Recently published research from Business Monitor International, "Ghana Agribusiness Report Q1 2013", is now available at Fast Market Research
Boston, MA -- (SBWIRE) -- 12/11/2012 -- BMI View: Ghana's cocoa sector will remain a vital part of the country's agricultural industry in the coming years. After registering a significant year-on-year decline in 2011/12 production, we are forecasting a mild improvement in 2012/13 on the basis of better weather conditions. Elsewhere, we see the country's overall food security remaining fairly stable despite recent increases in global prices and, to some extent, local prices. The 2012/13 corn harvest is under way, and we expect production to increase only slightly year-on-year, to 1.65mn tonnes. Over the long term, production could see considerable growth should genetically modified seeds be adopted. This is now possible after changes to bio-safety laws in 2011. We believe that poultry production and consumption will see the most growth among the livestock complex owing to price competitiveness and local preferences.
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- Cocoa production growth to 2016/17: 15.1% to reach 990,000 tonnes. Yield gains are likely to continue. Rising GDP will allow easier credit access to cocoa farmers wanting to expand production.
- Corn production growth to 2016/17: 40.0% to 2.24mn tonnes. Ghanaian corn yields remain low in relative terms, with production still dominated by smallholders making limited use of fertilisers, mechanisation, improved seeds and post-harvest facilities. However, a 50% fertiliser subsidy introduced by the government in 2008 is improving the situation.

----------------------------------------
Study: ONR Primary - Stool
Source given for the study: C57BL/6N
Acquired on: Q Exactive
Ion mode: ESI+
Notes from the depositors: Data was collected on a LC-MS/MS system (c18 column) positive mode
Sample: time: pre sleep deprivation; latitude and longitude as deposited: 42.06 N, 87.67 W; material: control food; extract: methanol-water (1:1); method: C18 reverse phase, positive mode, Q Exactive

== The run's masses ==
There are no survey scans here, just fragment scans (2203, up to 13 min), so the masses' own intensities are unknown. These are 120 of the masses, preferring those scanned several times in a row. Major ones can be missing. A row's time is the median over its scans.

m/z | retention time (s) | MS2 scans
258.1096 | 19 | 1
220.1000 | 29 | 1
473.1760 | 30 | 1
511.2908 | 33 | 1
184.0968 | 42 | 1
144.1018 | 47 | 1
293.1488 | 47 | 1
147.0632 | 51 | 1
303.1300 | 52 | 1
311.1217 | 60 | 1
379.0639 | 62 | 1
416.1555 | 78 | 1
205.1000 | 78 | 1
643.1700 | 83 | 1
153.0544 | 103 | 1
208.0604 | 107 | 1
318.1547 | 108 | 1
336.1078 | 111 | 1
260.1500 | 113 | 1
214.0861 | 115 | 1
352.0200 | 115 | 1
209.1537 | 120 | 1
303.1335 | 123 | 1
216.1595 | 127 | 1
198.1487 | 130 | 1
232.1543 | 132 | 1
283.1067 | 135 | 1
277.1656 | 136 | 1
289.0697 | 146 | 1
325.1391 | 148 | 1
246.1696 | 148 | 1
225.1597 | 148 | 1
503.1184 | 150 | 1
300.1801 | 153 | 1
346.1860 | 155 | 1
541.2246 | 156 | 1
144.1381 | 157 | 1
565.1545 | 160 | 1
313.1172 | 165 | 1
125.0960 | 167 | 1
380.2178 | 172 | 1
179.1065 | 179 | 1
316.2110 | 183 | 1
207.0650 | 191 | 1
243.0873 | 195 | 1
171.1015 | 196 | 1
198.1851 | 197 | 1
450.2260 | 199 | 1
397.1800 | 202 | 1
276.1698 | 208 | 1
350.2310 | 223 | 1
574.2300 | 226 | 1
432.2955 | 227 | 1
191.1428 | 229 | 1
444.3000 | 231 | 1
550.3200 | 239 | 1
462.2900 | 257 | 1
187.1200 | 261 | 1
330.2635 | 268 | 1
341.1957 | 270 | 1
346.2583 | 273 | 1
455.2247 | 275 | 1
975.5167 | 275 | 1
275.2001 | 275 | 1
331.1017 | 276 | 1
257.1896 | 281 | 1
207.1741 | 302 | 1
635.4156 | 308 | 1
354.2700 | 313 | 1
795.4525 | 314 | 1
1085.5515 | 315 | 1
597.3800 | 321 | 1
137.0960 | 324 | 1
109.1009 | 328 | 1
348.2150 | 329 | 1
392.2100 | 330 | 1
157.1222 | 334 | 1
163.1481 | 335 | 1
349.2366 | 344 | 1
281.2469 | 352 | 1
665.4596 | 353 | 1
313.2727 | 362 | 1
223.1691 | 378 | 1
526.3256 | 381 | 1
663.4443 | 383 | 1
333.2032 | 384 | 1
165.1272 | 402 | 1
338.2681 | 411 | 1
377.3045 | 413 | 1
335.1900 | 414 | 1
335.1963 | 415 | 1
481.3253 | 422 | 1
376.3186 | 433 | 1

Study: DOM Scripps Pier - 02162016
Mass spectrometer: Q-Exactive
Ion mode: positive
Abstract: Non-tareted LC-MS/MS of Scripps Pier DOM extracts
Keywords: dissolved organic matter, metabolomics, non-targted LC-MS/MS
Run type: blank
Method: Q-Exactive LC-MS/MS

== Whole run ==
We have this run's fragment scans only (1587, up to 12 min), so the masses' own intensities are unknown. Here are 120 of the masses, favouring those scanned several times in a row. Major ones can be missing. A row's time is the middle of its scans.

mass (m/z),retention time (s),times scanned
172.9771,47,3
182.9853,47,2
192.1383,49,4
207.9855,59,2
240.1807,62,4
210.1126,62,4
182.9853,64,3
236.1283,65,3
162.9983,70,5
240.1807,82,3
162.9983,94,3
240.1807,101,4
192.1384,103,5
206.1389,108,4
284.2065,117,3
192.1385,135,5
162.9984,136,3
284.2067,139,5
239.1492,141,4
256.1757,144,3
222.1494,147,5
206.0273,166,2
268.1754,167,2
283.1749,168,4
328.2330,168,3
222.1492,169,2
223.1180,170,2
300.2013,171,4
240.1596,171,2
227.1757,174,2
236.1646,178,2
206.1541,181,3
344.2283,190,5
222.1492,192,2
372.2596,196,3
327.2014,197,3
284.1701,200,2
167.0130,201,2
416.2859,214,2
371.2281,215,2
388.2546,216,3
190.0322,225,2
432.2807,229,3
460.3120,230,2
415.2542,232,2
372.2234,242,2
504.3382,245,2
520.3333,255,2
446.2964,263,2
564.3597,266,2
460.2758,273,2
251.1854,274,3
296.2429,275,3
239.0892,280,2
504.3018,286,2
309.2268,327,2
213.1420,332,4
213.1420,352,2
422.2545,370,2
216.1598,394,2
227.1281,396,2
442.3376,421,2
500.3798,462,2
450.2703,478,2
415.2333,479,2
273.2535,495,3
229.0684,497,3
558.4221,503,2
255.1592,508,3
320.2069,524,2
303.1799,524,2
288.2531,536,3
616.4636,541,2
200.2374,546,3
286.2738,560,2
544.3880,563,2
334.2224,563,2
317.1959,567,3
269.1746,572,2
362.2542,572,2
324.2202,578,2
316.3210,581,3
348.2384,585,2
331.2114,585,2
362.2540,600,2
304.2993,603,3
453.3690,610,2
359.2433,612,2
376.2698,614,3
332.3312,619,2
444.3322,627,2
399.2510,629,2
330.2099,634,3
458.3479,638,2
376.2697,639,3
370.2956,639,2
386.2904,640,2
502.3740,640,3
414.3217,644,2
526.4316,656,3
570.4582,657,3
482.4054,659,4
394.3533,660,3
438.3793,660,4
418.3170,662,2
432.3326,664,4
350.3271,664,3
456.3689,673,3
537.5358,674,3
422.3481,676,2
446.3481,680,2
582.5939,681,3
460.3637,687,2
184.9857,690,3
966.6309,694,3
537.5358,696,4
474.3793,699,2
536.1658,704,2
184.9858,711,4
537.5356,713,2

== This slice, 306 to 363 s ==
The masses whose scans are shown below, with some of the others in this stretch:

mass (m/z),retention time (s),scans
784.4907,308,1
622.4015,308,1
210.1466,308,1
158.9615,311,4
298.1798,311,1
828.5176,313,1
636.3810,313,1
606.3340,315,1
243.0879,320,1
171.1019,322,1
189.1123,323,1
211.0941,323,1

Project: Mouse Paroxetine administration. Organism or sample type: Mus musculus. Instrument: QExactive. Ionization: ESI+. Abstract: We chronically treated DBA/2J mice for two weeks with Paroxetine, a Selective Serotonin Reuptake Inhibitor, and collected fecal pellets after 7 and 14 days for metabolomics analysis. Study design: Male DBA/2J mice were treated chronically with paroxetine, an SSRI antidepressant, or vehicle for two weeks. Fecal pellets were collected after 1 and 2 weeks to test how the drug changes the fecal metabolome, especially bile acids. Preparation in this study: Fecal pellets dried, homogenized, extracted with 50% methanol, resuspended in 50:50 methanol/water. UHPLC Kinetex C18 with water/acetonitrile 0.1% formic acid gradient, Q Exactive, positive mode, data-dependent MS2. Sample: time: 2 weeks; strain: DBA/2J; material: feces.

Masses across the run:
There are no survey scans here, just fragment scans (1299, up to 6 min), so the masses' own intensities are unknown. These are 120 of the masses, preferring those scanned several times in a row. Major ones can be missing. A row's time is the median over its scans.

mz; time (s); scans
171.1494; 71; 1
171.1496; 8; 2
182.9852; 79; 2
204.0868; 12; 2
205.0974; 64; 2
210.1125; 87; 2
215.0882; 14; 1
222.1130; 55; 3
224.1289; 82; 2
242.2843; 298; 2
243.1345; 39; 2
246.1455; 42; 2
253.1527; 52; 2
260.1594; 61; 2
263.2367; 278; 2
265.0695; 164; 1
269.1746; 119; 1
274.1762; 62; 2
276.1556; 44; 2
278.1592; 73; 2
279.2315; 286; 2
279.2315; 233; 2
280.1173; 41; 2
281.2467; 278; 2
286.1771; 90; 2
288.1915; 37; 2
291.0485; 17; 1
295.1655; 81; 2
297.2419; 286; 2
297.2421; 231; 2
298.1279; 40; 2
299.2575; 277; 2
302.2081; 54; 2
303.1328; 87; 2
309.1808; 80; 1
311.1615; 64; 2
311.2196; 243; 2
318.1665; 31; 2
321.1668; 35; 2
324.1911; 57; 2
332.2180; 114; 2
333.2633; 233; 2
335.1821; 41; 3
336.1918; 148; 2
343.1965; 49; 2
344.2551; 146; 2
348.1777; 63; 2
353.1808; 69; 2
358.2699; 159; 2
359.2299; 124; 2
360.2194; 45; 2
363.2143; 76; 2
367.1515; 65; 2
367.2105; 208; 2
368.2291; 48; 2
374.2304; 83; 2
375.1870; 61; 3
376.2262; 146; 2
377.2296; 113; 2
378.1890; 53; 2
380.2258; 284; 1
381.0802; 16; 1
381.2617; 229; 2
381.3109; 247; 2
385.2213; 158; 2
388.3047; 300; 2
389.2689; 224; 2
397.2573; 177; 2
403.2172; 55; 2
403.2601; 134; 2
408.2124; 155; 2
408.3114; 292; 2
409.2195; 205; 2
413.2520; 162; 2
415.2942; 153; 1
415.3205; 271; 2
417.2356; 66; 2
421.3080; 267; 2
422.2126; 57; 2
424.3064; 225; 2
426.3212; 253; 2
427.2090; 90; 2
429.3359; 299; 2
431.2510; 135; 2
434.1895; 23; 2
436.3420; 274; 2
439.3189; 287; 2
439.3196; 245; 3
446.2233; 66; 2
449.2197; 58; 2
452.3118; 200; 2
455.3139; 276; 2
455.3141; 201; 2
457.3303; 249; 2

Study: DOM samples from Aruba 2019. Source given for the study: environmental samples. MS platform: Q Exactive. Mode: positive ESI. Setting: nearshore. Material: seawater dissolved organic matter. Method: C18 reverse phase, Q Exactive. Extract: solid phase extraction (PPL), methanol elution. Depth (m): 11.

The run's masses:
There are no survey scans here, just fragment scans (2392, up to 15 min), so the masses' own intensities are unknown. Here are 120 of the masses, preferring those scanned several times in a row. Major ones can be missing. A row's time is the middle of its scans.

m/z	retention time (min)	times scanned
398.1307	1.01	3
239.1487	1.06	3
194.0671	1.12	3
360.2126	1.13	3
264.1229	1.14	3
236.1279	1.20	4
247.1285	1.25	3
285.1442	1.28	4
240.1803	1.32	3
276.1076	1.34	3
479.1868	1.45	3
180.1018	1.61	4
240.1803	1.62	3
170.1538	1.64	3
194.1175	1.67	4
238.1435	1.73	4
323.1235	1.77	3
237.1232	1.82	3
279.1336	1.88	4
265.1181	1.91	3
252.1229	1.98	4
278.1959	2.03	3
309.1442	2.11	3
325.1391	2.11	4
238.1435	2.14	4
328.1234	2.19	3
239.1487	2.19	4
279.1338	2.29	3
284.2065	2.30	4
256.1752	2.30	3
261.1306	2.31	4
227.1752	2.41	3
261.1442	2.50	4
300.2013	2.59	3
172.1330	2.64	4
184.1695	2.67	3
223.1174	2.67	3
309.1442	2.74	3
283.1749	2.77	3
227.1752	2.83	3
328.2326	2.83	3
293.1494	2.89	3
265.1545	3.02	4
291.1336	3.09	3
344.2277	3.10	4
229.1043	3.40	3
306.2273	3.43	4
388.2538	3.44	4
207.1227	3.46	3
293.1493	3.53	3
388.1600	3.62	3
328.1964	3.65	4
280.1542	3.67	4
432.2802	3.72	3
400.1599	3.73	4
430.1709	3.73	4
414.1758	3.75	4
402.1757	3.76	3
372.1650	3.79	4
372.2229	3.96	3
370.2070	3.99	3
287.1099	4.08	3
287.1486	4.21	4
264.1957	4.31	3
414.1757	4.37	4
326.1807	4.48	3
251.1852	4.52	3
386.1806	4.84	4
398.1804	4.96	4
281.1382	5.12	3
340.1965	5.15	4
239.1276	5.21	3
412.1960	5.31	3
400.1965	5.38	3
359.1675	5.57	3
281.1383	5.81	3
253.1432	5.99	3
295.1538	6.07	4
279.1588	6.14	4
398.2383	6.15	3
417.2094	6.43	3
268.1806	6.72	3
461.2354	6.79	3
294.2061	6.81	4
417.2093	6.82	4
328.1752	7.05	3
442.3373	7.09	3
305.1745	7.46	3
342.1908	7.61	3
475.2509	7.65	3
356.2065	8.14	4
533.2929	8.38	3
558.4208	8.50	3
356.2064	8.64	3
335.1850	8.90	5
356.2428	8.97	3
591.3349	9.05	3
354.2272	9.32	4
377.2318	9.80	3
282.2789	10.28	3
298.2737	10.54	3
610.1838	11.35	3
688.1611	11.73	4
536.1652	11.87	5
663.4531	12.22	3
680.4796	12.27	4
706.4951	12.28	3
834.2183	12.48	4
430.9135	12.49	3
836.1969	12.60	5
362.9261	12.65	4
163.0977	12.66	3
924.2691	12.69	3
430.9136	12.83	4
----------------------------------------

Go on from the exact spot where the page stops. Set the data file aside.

Even with stagnant production, and our expectation for a mild increase in consumption, we see the country's food security remaining broadly stable. Despite food price inflation, the country's food security has generally remained stable in recent months owing to adequate supplies, as prices rose in line with global prices. The north of the country, bordering the Sahel region, remains the least food-secure of all regions. Looking forward, we see average production and weakening global prices to constrain food price inflation over the coming months, assuming the country avoids dry weather. The 2012/13 season appears less vulnerable to dry weather than the 2010/11 season, which faced a second consecutive year of dry weather owing to La Nina (which brings dry weather to Africa). For the 2012/13 season, we are expecting a mild El Nino weather pattern, which is likely to bring wetter weather. Although this could delay plantings, it could also increase yields.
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